This was originally posted at the Gates of Vienna. Admin.
Wednesday, December 22, 2010
The following article about Elisabeth Sabaditsch-Wolff appeared today in the print edition of Wienerin , a glossy Austrian magazine. I have no idea what the magazine’s politics are, but based on the cover images displayed on its website, it seems to be an Austrian version of Vanity Fair. If so, this article is a remarkably even-handed view of Elisabeth and her case.
Many thanks to JLH for the translation:
Wolf in Sheep’s Clothing
by Sylvia Margret Steinitz
She is said to have incited hate against Muslims, and is before the court on a charge of incitement. But even a conviction will not silence Elisabeth Sabaditsch-Wolff. S. M. Steinitz accompanied the new figurehead of the Islam critics to Copenhagen. And witnessed how Sabaditsch-Wolff made her trial a manifesto — and gained in political influence.
The prosecutor apparently did not consider it necessary to prepare for the trial. No, he said, he had no questions for the defendant. The tape recording of her comments, the basis for the charge against Elisabeth Sabaditsch-Wolff, 39, he had only heard “in excerpts.” On this tape, covertly recorded by a reporter in the fall of 2009, can be heard how Sabaditsch-Wolff — during her seminar “the Fundamentals of Islam” — says to a participant, among other things,: “Cardinals rape in spite of their religion. Muslims rape because of their religion.” Sponsor of the seminar: the Freedom Education Institute. A charge was laid after a report appeared in the weekly magazine, NEWS.
A year later in Room 31 of the Viennese Regional Court: the prosecutor seems confident of success, almost bored. Even the onlookers do not doubt that a verdict will be reached quickly: Sabaditsch-Wolff — guilty of incitement and denigration of religious doctrines. Like Susanne Winter, that FPÖ representative who was convicted two years ago because of her comments about the founder of Islam. (“In today’s system, this Mohammed is a child molester.”)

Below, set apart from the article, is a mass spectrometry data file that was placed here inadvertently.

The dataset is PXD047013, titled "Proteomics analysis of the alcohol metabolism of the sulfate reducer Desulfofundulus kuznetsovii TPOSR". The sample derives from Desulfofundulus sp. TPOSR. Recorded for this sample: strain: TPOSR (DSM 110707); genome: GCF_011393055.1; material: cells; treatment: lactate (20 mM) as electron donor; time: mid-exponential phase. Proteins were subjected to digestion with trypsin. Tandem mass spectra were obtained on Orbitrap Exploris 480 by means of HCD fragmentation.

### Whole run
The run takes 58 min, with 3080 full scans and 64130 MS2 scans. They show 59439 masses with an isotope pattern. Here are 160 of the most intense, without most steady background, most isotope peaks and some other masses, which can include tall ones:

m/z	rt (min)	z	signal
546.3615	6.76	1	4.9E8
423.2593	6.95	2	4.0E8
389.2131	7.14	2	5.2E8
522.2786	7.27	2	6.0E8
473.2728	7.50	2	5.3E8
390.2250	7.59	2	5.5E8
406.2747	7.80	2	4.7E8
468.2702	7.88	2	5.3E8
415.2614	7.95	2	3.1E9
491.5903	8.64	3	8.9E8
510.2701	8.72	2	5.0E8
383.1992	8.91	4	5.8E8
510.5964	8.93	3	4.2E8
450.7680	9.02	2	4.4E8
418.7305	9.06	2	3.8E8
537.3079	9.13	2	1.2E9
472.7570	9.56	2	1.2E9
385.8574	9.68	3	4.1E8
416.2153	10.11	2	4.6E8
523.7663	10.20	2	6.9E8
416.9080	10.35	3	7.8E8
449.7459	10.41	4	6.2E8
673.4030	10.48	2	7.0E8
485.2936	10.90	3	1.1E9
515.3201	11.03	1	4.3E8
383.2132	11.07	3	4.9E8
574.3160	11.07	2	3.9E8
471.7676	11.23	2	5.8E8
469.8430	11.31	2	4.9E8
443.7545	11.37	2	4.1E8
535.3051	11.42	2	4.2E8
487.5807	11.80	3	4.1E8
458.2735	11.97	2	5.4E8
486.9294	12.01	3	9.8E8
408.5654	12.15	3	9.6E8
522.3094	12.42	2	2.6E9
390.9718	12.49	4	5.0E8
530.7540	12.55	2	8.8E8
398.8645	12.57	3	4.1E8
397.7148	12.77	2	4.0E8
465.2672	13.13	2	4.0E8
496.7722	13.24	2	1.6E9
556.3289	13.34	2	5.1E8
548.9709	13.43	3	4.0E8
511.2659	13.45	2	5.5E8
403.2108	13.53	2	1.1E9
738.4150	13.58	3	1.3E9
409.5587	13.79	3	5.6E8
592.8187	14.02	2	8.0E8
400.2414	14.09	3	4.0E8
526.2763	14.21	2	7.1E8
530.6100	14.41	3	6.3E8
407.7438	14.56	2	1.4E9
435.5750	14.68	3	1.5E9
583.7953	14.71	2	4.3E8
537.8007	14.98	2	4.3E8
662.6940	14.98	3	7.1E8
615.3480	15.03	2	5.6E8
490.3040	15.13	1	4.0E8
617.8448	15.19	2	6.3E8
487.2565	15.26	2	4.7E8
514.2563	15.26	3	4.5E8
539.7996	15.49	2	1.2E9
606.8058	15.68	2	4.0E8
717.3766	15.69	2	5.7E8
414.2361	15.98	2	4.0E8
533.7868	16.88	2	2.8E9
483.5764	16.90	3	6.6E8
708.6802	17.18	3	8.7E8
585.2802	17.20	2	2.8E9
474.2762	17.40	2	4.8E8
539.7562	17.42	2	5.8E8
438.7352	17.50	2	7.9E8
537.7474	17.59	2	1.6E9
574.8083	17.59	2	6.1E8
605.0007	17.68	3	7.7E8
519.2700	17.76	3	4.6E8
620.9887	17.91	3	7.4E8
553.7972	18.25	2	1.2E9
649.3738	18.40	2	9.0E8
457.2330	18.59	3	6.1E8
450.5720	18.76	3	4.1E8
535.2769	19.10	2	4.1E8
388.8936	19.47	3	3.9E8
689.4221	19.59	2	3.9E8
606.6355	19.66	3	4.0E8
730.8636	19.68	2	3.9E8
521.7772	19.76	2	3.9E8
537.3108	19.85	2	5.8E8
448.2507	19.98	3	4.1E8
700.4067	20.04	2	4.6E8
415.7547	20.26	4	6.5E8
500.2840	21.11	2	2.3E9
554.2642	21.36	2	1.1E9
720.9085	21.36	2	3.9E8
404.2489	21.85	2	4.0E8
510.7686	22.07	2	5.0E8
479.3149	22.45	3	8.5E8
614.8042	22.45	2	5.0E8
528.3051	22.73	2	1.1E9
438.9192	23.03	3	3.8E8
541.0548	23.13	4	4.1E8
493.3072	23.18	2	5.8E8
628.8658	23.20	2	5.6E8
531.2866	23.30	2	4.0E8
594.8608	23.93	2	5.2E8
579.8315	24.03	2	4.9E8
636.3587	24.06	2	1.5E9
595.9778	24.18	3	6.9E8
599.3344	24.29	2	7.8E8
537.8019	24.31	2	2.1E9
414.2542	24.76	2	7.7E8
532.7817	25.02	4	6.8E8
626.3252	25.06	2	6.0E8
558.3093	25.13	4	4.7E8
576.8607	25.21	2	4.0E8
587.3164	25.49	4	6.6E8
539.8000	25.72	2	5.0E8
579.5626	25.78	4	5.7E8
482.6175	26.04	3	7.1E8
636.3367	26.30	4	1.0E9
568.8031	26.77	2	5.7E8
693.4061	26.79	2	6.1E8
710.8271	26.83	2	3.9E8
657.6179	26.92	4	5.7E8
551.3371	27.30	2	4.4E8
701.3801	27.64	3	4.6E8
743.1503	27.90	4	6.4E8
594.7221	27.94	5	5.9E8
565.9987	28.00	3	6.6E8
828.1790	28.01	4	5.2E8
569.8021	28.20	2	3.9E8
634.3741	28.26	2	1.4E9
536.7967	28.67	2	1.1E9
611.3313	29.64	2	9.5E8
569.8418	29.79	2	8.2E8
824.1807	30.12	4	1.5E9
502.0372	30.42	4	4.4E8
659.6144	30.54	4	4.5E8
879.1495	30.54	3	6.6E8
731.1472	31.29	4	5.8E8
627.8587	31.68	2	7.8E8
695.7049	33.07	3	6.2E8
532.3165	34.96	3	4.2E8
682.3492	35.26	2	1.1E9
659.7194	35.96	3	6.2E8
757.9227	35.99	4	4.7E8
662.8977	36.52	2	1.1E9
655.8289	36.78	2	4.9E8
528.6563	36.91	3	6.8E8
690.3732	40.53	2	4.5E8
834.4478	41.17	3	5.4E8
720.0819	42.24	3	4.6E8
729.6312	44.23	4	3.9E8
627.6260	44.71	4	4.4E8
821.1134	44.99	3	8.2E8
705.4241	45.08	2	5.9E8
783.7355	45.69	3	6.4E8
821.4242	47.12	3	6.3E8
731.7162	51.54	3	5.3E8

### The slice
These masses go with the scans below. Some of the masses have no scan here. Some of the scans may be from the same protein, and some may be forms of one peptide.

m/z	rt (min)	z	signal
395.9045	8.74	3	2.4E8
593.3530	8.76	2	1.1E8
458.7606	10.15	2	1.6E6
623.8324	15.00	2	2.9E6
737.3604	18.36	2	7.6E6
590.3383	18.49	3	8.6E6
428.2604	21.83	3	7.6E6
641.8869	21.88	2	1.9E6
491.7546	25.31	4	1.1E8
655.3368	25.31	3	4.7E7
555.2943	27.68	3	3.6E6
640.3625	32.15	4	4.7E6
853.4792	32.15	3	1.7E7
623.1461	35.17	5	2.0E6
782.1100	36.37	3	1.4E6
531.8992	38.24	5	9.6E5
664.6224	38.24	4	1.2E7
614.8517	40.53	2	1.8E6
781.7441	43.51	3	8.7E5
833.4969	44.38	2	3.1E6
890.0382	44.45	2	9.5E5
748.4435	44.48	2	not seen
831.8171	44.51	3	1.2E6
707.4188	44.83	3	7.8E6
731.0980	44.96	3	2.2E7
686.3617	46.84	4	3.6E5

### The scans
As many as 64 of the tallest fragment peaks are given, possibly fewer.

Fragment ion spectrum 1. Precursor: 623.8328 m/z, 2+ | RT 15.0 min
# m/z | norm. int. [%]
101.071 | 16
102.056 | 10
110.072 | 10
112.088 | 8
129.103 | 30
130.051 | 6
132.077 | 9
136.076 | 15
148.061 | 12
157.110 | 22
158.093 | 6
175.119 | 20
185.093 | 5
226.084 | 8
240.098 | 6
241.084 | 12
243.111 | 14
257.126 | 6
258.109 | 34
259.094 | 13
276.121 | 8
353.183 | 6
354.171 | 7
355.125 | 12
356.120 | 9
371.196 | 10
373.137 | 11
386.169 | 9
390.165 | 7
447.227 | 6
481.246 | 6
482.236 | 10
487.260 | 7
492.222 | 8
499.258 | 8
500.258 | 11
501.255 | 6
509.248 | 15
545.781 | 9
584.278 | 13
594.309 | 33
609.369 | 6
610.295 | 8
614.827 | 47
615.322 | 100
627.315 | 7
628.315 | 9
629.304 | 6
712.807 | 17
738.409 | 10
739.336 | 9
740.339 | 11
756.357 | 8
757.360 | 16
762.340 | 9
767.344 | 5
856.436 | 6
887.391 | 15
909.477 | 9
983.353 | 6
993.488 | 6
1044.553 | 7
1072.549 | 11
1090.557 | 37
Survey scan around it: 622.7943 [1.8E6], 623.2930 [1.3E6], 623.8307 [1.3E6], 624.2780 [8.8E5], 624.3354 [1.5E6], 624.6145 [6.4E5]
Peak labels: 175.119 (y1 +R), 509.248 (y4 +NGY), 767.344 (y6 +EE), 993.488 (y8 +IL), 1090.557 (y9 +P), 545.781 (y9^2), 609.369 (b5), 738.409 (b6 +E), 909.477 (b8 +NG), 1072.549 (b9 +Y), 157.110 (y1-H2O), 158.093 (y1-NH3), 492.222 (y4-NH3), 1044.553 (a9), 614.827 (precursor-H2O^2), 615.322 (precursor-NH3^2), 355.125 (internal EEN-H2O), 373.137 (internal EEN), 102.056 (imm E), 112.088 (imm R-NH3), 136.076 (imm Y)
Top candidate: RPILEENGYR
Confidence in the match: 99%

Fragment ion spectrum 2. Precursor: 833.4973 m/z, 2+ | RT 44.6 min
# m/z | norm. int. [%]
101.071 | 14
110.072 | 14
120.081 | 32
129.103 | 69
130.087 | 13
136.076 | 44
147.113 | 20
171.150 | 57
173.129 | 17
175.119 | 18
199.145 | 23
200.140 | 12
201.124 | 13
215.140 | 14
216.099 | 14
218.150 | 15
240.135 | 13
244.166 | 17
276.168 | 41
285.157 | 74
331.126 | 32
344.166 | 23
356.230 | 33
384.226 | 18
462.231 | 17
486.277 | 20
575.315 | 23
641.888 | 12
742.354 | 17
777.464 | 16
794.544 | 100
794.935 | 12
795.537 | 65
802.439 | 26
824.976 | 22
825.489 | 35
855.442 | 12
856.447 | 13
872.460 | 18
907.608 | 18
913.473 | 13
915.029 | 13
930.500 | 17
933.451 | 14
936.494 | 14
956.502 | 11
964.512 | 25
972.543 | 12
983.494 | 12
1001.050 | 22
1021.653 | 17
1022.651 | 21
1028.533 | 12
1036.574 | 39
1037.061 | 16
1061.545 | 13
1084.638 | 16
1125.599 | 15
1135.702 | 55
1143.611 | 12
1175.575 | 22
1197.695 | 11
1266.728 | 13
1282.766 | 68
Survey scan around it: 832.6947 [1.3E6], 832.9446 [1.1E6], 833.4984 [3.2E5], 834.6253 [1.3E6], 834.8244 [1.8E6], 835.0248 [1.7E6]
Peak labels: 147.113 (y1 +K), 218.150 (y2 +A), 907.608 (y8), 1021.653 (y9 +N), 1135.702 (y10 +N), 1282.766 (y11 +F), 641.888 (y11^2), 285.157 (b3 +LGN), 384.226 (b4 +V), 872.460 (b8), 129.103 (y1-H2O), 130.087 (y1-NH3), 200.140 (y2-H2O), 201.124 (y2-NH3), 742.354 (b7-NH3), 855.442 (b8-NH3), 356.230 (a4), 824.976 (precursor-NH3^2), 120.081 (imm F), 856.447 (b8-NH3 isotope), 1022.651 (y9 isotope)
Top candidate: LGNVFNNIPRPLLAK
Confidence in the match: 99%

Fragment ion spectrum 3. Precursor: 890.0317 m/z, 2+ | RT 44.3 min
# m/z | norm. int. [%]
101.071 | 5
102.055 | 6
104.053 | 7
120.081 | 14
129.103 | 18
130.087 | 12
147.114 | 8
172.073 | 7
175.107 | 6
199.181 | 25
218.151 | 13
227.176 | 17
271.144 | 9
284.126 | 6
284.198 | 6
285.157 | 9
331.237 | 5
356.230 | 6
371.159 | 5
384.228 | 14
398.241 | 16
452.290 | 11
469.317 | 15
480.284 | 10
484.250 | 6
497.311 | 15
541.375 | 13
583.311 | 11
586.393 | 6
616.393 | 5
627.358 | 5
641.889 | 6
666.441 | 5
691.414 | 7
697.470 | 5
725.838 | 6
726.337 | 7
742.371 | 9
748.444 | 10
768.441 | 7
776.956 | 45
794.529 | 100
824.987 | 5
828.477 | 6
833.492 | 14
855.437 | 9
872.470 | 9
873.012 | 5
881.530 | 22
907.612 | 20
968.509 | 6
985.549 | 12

But it was different this time.
Defense attorney, Dr. Michael Rami, turns to Judge Bettina Neubauer: “Your Honor, today it is not Mrs. Sabaditsch-Wolff, but freedom of expression that is on trial.” At first, Neubauer acts unimpressed. What did Sabaditsch-Wolff mean when she said that about rape, she wants to know. “When a Muslim marries a nine-year old,” says the defendant, “he can invoke Islam, which allows him to do that.” “How do you conclude something like that?” asks the judge. “Muslims are supposed to emulate the Prophet in all things,” is Sabaditsch-Wolff’s answer. “That is what it says in the Koran.” She holds up a copy of the Muslim holy book. “And because Mohammed married a six-year old, Muslims, in Yemen among other places, still assume the right to marry and abuse children.” She gives the judge a penetrating look. “I have a six-year old daughter. I do not want something like that to happen to her.” Neubauer asks matter-of-factly: “Why should that happen?” “Because Europe is under threat of Islamization,” says Sabaditsch-Wolff… I give my seminar to inform and warn people.” “What do you think you call forth with such statements, if not hate?” asks the judge, who was already somewhat unnerved. “I do not create hate,” replies the defendant calmly. “Reading the Koran causes far more hate than my seminars.” The trial is adjourned.
The charge of incitement is the high point of her career as a provocateur thus far. Elisabeth Sabaditsch-Wolff devotes up to ten hours a day to her campaign, prepares speeches and seminars, confers by e-mail and skype with allies all over the world. A look at her life history could offer an answer to the Why: As the daughter of an Austrian diplomat, she experienced, at age six, the takeover of the ayatollahs in Iran. “These shouting figures in their black robes, the palpable fear of the religious police in the streets — all that unsettled me greatly.” Years later, she was working in the Austrian embassy in Kuwait when Iraqi troops marched in. The embassy employees became hostages of Saddam, and were allowed to leave the country only after weeks of diplomatic negotiations. Sabaditsch-Wolff treated the trauma of her captivity in the book “I Was Saddam’s Hostage.”Later she returned to Kuwait, then worked in Libya after that. “Life in Islamic countries is terrible,” she maintains. “… And the Muslims are the first victims of this ideology. They should be freed from their religion.” Does she really believe that Islamization is threatening Europe? “It is already fully underway. And if we do nothing, Europe will go under.”